A Kind of MurderDirector: Andy GoddardRating: RRelease Date: April 17, 2016 (limited) Based on The Blunderer by Patricia Highsmith, A Kind of Murder follows Walter Stackhouse (Patrick Wilson), an architect who has everything you'd expect from someone living the high life in the 60s: his short mystery writing hobby has landed him in magazines, a beautiful wife Clara (Jessica Biel), a fancy home, money, and as many cigarettes as he could smoke. But almost instantly, the veneer of his life starts to unravel. His wife has mental health issues, their marriage is falling apart, he begins sleeping with the mysterious singer Ellie (Haley Bennett), and his tendency to follow murder stories in the paper catches up with him. When his wife suddenly dies, and the scene of her murder looks eerily close to the murder of the local bookshop owner Kimill (Eddie Marsan)'s wife, Stackhouse has to clear his name and move on with his life.  Murder does everything in its power to define its 60s setting and tone. Paying respect to its pulp-mystery origins, there is a heavy use of shadow and angular shots. Bouts of silence coupled with deep reds help sink you into the film's deep tone. Sets are well lit enough to see what's going on, while still being blacked out enough to leave you a little bit confused. Unfortunately, the score doesn't help or detract from the film so Murder is left with only its visuals to accomplish its goals. It's just a shame that once everyone starts talking, everything else falls apart. It's almost impossible to keep a consistent tone when some actor's performances are anachronistic and some are pulpy to a fault.  As examples of both extremes, Jessica Biel's Clara and Lucas Bentley's Detective Jackson are overwritten and overacted. Each time they're on screen. the energy from the scene is completely drained. Biel seems to be trying her best, but she can't get a grip on Clara's character. It doesn't help that the script doesn't seem to know what's wrong with Clara either. There's some sort of hint at a mental health issue, and while that's a strong characterization for a pulp mystery story (but out of place and time, for sure), we're stuck seeing it through Stackhouse's misogynystic POV. He's a terrible person, and it's reflected in how the story's told. We never quite get the full mystery or figure out why characters make certain decisions because we're stuck watching Stackhouse make his own baffling choices. For one, he's constantly lying to everyone. Namely, Bentley's terrible Detective whos' characterization is so rooted in the setting, he's sticks out like a cartoon.  The most important thing for a mystery is not its setting or tone, it's the integrity of the mystery itself. Whether you're focusing on a crime or the mystery of a character's personality, there needs to be a solid foundation for everything else to succeed. Unfortunately, Murder never quite figures out what kind of story it wants to tell. There's a secondary plot revolving Kimill and the murder of his wife, but Eddie Marsan doesn't add necessary layers to his performance to keep his story interesting. He's consistently sinister throughout and when a plot point is revealed later on, it didn't come as much of a surprise. He's effectively taking the air of mystery out of the mystery. And when the performances don't help, the holes in the story stick out that much more. We're left without so much crucial information seemingly happening off screen so there's no real way to connect and stick with the Murder.  At first it seemed like A Kind of Murder had all the pieces for success, but it gets so caught up in capturing the essence of its source material that it forgets to make everything else as engaging. A floundering mystery spawning waves upon waves of disconnect, its few good elements are completely snuffed by its poor organization.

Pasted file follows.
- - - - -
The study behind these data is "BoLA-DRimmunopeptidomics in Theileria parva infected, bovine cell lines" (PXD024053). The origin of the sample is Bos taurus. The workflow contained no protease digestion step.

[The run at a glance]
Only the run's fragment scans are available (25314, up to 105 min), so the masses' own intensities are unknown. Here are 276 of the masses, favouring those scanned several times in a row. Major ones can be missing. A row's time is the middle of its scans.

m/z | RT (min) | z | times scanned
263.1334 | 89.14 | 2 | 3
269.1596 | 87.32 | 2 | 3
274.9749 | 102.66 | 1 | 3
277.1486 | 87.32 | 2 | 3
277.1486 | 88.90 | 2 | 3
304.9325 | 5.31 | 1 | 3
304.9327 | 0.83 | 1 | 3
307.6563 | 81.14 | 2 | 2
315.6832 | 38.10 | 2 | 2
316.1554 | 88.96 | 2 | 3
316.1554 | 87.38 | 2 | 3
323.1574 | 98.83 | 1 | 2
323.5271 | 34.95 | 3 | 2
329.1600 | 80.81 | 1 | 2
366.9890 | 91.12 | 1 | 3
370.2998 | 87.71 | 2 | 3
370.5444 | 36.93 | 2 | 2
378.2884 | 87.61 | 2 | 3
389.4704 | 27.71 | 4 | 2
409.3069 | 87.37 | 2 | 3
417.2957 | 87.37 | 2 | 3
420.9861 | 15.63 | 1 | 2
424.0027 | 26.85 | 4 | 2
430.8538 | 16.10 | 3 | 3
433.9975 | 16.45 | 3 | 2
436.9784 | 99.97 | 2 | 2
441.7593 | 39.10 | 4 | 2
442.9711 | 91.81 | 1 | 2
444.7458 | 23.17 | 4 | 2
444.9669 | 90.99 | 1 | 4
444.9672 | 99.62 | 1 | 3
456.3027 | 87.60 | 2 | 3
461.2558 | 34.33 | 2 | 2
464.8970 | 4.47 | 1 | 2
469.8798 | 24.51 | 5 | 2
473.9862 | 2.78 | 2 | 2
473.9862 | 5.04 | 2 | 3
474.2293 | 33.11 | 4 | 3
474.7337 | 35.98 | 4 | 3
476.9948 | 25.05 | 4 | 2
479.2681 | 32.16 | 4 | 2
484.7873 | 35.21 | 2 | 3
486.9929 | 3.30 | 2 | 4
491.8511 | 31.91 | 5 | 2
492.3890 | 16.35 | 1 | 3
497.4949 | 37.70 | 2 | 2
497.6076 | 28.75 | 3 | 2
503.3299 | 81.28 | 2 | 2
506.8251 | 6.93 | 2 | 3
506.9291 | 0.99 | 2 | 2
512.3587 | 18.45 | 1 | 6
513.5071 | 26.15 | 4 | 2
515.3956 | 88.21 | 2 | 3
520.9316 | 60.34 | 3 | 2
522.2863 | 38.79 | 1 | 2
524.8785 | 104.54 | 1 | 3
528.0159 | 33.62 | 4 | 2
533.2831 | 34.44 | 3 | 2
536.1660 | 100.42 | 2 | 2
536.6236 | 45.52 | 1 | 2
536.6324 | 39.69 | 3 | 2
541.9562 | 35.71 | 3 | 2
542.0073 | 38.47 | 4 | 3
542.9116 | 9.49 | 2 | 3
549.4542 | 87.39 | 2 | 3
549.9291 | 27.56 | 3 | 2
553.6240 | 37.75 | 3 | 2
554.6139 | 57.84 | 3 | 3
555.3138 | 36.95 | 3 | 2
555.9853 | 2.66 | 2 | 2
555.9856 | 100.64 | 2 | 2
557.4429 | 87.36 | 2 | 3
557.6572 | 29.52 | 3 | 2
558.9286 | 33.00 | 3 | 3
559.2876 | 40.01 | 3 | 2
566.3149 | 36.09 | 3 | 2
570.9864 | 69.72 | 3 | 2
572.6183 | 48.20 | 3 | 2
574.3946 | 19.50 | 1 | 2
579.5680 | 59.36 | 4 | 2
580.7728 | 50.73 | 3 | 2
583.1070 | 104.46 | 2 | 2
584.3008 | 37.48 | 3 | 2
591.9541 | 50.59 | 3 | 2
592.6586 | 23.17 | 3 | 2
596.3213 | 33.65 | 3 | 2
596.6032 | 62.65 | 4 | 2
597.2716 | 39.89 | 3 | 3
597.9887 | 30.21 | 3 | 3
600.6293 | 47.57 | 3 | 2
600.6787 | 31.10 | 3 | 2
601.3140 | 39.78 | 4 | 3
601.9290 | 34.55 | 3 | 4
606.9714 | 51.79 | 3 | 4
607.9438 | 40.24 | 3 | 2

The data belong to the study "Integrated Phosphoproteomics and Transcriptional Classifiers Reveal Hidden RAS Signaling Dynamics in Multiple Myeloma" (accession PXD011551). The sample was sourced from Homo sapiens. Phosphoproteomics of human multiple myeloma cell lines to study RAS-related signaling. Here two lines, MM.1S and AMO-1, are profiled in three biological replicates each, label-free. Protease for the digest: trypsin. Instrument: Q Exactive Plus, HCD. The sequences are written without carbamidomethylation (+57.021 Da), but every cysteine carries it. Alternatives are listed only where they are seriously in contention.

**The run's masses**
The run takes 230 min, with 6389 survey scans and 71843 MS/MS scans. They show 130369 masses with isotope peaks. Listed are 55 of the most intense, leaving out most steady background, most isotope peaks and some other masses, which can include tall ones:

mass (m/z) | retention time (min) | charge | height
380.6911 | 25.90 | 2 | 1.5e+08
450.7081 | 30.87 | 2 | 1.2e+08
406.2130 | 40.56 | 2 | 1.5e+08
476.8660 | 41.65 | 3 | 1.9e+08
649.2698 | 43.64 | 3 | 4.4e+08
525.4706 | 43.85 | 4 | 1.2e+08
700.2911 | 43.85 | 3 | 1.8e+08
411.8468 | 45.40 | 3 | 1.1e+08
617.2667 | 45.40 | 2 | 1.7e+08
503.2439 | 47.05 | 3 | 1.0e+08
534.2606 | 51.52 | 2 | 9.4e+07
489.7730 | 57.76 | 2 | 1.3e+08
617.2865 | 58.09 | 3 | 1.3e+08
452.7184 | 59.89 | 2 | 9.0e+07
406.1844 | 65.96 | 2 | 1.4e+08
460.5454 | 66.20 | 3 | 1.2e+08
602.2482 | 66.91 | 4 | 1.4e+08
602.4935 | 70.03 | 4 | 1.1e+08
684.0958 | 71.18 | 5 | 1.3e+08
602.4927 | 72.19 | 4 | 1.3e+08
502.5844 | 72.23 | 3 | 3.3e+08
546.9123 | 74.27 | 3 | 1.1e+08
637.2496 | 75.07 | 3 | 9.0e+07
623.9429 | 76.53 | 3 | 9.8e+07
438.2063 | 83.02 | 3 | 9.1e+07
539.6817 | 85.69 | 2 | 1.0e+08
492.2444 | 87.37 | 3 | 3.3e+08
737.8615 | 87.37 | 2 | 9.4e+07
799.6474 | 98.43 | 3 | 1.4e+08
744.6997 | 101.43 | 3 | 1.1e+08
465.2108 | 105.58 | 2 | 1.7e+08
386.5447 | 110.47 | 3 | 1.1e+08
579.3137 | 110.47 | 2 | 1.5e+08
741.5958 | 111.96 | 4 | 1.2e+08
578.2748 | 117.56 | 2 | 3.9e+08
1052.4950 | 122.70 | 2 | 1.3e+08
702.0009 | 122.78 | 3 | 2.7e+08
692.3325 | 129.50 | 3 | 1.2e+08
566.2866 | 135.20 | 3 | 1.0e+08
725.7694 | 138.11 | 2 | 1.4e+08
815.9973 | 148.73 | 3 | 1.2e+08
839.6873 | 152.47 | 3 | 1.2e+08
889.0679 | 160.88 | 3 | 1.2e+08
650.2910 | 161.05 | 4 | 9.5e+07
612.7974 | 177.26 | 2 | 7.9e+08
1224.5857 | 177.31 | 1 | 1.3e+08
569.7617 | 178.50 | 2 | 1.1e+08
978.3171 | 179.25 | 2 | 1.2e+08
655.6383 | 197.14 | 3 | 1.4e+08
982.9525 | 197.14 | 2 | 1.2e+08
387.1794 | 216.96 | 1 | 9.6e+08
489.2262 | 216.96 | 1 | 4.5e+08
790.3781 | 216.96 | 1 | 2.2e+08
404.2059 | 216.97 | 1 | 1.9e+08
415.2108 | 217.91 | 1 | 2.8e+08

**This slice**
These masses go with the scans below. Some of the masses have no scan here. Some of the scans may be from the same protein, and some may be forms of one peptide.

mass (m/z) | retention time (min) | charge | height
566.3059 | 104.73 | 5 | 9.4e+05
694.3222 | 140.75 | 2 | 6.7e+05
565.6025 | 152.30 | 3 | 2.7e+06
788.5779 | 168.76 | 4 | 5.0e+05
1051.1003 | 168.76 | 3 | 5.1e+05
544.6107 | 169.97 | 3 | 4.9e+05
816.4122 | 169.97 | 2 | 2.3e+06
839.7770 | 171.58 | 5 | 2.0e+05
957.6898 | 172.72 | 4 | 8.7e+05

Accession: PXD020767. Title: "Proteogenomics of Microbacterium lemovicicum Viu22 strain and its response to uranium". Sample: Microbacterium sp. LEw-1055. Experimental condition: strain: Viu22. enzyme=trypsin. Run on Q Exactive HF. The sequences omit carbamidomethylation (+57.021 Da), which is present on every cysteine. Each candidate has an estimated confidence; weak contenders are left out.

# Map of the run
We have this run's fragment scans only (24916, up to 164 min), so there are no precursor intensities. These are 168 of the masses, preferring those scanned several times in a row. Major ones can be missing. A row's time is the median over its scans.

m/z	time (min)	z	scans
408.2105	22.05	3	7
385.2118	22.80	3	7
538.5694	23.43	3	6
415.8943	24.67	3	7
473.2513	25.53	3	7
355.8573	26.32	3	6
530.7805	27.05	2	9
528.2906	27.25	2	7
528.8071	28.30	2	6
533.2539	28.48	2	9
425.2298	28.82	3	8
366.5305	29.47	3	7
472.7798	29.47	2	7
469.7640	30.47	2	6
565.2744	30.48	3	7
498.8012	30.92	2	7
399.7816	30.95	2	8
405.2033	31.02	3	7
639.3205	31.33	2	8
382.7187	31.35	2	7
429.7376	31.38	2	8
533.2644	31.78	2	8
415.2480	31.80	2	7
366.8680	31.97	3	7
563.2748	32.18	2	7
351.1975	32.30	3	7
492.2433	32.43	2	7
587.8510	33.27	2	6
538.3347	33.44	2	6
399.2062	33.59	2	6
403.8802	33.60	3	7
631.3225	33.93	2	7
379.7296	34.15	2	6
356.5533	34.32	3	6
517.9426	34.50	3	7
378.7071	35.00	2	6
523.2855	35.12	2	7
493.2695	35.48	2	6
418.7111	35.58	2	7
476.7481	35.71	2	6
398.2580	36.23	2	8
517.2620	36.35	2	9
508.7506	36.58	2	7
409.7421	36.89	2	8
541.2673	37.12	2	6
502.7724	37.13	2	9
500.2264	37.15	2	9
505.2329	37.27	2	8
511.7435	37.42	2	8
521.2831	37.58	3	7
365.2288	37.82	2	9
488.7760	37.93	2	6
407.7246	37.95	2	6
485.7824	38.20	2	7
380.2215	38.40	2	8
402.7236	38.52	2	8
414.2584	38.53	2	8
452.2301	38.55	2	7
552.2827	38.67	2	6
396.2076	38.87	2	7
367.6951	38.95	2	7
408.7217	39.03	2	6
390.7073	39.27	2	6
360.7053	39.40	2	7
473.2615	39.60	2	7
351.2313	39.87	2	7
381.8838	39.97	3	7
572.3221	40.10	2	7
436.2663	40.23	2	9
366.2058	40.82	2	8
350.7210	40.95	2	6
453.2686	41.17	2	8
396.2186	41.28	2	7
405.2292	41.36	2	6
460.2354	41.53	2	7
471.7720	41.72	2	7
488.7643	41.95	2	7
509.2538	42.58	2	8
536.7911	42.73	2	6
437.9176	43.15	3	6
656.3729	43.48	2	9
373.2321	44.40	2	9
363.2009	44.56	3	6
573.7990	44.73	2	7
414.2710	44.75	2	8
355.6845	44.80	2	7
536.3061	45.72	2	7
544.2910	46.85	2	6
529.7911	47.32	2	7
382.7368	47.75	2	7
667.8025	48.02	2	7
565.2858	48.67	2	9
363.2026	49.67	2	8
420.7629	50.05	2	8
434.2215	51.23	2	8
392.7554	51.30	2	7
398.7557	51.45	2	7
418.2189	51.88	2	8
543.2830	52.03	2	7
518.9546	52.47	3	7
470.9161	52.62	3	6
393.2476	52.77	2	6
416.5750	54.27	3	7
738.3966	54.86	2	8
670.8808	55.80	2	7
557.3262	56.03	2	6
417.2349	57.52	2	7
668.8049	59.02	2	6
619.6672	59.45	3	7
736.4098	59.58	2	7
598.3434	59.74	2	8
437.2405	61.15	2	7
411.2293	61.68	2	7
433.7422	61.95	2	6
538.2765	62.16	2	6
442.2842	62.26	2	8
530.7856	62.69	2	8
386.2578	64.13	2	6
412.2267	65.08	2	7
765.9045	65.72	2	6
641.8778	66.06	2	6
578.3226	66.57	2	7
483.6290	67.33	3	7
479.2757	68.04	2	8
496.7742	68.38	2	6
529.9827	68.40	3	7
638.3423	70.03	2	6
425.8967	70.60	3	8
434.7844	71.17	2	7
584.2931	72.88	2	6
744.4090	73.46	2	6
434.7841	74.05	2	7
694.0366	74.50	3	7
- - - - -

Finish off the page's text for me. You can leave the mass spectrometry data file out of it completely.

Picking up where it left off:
Tribeca Murder Review photo
A kind of mess
Patrick Wilson just can't catch a break. No matter how hard he tries, he has yet to break through into credible leading man territory. He's been wading in the shallow ends of roles landing somewhere between genre film and B m...

Review: The Huntsman: Winter's War

Apr 22 // Nick Valdez